New genetic analysis of archaic hominids binds us closely together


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An endogenous retrovirus or ERV is a genetic scar produced by a failed viral infection. Geneticists can tell its of viral origin because it will contain base pairs associated exclusively with viruses. If the ERV happens to insert in a portion of a cell genome that goes onto contribute to an egg or sperm that creates a new person, and if that same stretch of DNA containing the ERV is part if an allele that ultimately gets selected for widely, eventually the entire population will share it. If the population then splits over time, both descendant groups will have it in the same place. If you and a stranger have a unique ERV occupying the exact same segment in both your respective genomes, it is powerful evidence you are closely related.

Humans and chimps share a number of ERVs, which is more than just a smoking gun that we share a relatively recent common ancestor, it’s a video tape of evolution pulling the trigger. So it was with great interest that a new study comparing ERVs in anatomically modern humans to Neandertal DNA as well as poorly understood contemporary referred to as Denisovans has been released:

In this latest study, the researchers compared genetic data from fossils of Neanderthals and another group of human ancestors called Denisovans to data from modern-day cancer patients. In the end, they found evidence of Neanderthal and Denisovan viruses in the modern human DNA. This suggested that the viruses originated in our common ancestors more than half a million years ago. Currently, the scientists are looking to further investigate these ancient viruses, which belong to the HML2 family of viruses, for possible links with cancer and HIV. More specifically, they’re looking at whether these ancient viruses affect a person’s risk of developing diseases such as cancer.

I’ve already seen a couple of articles pop up with the “scientists baffled” undertone that new evidence shows we are related to neanders and denisovans. Scientists aren’t baffled at that. Finding multiples identical typos in two old copies of War and Peace would make a good case they were printed by the same publisher at the same time. But there would be little doubt they were written by the same author before that. What is fascinating is there was a time, not that long ago in evolutionary scales, when the hominid population was more like Middle Earth, with many different kinds of humans, and less like modern Earth with just the one clade.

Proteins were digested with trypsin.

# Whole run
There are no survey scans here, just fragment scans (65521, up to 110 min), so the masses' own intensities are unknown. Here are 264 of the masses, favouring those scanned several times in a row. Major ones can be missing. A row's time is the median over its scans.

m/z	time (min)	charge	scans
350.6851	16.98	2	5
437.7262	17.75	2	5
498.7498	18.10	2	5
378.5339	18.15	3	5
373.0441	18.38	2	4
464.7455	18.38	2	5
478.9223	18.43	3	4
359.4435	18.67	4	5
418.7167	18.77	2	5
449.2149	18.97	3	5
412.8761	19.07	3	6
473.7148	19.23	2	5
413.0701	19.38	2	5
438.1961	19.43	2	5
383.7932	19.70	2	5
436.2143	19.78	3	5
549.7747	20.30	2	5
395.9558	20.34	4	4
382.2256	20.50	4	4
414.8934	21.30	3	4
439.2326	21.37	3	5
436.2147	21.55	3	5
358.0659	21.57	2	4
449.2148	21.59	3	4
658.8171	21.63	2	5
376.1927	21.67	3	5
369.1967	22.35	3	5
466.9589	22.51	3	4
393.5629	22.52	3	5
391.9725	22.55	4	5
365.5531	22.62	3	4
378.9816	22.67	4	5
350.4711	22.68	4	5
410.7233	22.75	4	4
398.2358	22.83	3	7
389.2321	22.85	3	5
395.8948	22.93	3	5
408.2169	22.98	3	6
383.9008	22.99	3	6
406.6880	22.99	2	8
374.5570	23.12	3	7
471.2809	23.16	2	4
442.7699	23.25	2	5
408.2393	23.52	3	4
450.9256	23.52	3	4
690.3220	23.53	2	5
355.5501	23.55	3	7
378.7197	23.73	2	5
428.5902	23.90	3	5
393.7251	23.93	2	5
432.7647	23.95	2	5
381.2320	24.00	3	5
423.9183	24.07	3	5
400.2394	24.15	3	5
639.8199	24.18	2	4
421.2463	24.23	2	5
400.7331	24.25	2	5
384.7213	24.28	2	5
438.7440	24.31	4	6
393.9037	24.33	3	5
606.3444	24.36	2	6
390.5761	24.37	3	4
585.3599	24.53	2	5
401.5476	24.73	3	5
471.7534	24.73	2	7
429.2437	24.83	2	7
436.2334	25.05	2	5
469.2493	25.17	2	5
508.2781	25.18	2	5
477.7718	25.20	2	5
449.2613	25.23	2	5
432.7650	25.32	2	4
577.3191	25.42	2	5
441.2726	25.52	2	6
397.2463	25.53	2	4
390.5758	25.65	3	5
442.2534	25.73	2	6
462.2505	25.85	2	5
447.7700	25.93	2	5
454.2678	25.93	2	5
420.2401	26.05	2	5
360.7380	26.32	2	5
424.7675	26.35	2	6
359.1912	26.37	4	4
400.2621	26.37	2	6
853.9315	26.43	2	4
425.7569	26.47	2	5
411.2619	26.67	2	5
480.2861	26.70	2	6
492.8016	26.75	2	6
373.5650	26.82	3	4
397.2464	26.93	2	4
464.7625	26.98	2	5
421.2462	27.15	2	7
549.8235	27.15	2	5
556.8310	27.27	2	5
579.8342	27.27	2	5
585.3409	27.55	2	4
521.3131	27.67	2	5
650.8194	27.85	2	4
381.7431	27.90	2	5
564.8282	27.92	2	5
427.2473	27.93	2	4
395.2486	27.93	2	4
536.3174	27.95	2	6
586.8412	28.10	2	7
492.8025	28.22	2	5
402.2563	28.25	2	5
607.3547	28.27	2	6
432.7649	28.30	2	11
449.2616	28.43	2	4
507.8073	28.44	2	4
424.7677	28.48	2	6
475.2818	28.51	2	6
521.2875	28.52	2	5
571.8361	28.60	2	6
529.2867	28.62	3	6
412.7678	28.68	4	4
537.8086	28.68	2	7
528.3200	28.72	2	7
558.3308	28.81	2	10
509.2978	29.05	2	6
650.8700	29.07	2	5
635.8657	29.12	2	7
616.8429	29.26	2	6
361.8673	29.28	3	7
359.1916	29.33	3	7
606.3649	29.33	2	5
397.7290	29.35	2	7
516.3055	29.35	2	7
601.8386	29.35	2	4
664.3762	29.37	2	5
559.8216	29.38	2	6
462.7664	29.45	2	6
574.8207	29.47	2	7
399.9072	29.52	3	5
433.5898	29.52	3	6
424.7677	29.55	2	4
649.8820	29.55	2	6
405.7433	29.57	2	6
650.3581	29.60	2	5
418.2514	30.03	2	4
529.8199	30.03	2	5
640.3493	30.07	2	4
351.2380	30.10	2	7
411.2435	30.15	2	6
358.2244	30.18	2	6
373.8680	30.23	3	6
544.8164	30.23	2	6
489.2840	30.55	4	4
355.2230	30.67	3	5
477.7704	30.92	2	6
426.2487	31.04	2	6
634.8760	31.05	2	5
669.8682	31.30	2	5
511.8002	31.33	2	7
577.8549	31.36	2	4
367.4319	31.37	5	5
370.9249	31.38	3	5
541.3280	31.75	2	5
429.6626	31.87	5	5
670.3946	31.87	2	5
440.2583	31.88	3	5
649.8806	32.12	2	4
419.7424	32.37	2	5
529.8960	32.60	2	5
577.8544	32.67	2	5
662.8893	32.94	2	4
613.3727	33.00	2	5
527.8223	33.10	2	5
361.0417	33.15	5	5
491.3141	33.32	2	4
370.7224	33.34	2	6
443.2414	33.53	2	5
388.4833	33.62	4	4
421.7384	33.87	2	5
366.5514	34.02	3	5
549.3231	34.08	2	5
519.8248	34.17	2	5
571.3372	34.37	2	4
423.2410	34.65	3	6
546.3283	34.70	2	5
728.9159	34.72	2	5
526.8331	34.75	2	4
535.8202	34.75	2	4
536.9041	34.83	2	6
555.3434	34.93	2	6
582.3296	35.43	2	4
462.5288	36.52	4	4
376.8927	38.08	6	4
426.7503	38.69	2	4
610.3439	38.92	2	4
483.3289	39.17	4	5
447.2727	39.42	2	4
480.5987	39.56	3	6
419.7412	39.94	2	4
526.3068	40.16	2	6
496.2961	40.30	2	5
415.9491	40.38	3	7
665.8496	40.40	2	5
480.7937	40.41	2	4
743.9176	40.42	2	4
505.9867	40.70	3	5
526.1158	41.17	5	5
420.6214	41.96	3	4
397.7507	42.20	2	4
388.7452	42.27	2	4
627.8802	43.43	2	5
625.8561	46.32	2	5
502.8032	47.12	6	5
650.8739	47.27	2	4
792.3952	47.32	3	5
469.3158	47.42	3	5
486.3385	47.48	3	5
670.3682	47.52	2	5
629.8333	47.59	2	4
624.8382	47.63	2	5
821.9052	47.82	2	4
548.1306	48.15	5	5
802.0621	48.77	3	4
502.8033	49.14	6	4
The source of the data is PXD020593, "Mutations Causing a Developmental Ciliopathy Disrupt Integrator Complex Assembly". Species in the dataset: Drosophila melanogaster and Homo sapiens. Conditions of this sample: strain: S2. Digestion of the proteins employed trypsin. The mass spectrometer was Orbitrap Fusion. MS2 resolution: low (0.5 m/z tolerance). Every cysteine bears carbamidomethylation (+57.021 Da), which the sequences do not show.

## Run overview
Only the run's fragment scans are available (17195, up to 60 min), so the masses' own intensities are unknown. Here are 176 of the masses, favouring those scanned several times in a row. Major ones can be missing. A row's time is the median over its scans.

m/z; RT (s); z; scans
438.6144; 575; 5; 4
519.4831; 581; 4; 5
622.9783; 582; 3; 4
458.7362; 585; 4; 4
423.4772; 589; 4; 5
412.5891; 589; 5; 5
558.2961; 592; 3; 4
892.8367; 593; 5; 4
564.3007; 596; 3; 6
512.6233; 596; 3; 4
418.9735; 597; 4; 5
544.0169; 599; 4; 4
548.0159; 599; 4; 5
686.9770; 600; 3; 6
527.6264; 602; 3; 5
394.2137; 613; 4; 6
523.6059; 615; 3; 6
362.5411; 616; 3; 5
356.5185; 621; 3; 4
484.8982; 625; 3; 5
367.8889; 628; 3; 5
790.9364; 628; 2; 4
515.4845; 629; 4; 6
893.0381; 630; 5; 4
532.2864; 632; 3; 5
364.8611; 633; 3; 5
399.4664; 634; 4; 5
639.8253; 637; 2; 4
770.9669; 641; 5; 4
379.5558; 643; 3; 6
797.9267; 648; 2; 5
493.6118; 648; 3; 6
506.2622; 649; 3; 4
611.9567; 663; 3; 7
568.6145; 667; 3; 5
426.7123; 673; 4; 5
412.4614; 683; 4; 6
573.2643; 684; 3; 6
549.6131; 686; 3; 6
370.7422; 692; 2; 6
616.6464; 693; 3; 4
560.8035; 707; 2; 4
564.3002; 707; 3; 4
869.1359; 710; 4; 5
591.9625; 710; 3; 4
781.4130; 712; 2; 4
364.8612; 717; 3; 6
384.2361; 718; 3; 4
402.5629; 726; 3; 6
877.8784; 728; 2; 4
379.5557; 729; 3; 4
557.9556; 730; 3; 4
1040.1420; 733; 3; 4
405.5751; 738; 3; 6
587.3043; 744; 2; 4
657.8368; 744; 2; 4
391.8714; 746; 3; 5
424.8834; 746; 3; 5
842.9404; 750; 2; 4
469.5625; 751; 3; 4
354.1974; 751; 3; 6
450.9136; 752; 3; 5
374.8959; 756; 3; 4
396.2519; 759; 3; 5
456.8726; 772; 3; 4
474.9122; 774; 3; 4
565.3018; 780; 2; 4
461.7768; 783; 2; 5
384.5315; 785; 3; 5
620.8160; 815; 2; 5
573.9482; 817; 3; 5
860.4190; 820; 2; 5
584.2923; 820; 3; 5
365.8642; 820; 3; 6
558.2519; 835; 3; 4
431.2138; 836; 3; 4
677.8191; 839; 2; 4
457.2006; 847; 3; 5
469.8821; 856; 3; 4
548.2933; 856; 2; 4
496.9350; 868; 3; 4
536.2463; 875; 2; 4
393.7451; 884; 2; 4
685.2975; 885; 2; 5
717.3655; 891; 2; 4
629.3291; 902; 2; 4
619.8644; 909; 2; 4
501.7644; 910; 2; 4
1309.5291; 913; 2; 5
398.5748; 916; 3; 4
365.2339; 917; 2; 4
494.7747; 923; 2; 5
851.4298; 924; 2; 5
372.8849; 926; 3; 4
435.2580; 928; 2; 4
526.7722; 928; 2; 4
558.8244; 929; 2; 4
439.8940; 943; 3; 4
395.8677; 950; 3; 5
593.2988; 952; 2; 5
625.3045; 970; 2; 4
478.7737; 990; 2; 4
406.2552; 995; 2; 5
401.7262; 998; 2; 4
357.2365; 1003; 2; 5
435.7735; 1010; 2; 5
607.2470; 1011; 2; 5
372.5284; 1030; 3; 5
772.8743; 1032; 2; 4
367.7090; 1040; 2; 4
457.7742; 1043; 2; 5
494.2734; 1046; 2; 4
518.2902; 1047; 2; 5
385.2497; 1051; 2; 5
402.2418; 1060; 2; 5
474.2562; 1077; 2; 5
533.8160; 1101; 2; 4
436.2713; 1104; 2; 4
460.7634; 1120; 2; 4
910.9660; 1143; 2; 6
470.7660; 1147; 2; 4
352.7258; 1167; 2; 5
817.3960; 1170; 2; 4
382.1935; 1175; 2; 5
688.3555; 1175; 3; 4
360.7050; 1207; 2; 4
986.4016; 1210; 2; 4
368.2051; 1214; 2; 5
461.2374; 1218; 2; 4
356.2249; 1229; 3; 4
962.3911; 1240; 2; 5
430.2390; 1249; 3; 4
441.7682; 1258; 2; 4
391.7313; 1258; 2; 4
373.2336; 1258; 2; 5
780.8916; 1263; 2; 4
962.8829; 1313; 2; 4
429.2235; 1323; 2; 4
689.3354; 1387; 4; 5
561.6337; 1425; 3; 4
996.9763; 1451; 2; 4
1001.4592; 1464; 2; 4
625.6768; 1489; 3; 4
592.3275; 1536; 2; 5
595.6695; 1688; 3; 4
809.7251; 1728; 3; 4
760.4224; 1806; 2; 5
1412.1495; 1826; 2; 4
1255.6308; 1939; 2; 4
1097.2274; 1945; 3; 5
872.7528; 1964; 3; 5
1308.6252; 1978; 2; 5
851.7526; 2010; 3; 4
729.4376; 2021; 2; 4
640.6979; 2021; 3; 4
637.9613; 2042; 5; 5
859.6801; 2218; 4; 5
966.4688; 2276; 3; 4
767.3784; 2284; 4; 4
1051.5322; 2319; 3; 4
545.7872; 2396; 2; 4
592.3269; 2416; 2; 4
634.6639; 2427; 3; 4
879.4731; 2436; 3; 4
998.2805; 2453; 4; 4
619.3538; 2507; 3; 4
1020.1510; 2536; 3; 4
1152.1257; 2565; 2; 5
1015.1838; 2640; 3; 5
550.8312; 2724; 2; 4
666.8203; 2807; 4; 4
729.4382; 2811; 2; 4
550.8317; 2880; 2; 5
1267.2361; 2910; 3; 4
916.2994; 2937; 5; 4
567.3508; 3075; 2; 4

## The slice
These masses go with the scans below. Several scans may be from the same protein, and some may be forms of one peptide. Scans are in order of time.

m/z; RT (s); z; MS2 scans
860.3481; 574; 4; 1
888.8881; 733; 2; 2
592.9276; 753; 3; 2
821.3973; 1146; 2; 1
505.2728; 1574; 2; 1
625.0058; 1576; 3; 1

Whether or not we could interbreed and produce fertile offspring is also a fascinating debate. The smart money says not only could we, but that we probably did, and may still carry traces of those ancient, now extinct humans deep in our modern DNA.


  1. colnago80 says

    In this latest study, the researchers compared genetic data from fossils of Neanderthals and another group of human ancestors called Denisovans to data from modern-day cancer patients.

    Apparently the folks who wrote this have been reading articles by Milton Wolpoff. Just to correct the record, Neanderthals and Denisovans are not, repeat not ancestors of Homo sapiens. As correctly stated by Darksyde, they have a common ancestor, probably Homo Erectus, with Homo sapiens.

  2. says

    Sayeth my friend the anthropologist when I showed her this –

    I’m trying to figure out whether this is the “Neanderthal/Denisovan DNA in living humans is due to shared ancestry before Neanderthal/Denisovan divergence” hypothesis, or just a broad statement of ultimately common deep ancestry. The hypothesis has been disproved, because there is a large population of living humans (Subsaharan Africans) that are both at the base of existing Y-chromosome and mtDNA lineages (ancestral to everyone) and lacking Neanderthal/Denisovan DNA.

    The only scientists who are baffled are those who insist on labelling these groups as separate species. And they are dreadfully baffled, poor things.

    But the Middle-Earth analogy holds, since Tolkien tells us Men and Elves interbreed, and implies that there was at least one fertile Hobbit-“Fairy” (Elf?) cross.

  3. otrame says

    Andrew, dear, I have to say that

    which is more than just a smoking gun that we share a relatively recent common ancestor, it’s a video tape of evolution pulling the trigger.


    Finding multiples identical typos in two old copies of War and Peace would make a good case they were printed by the same publisher at the same time. But there would be little doubt they were written by the same author before that.

    are two of the best analogies for teaching “why we know evolution happens” I’ve run across in recent years. Thanks for adding to my toolbox.

  4. otrame says

    Now if I can figure out why I put Andrew instead of Steven, I might be getting somewhere. Sorry. Old lady syndrome, I guess.

  5. Ysidro says

    @Kevin, 友好火猫 (Friendly Fire Cat) ,

    I’m glad I wasn’t the only one! I’m still a bit frightened at the idea!

  6. jakc says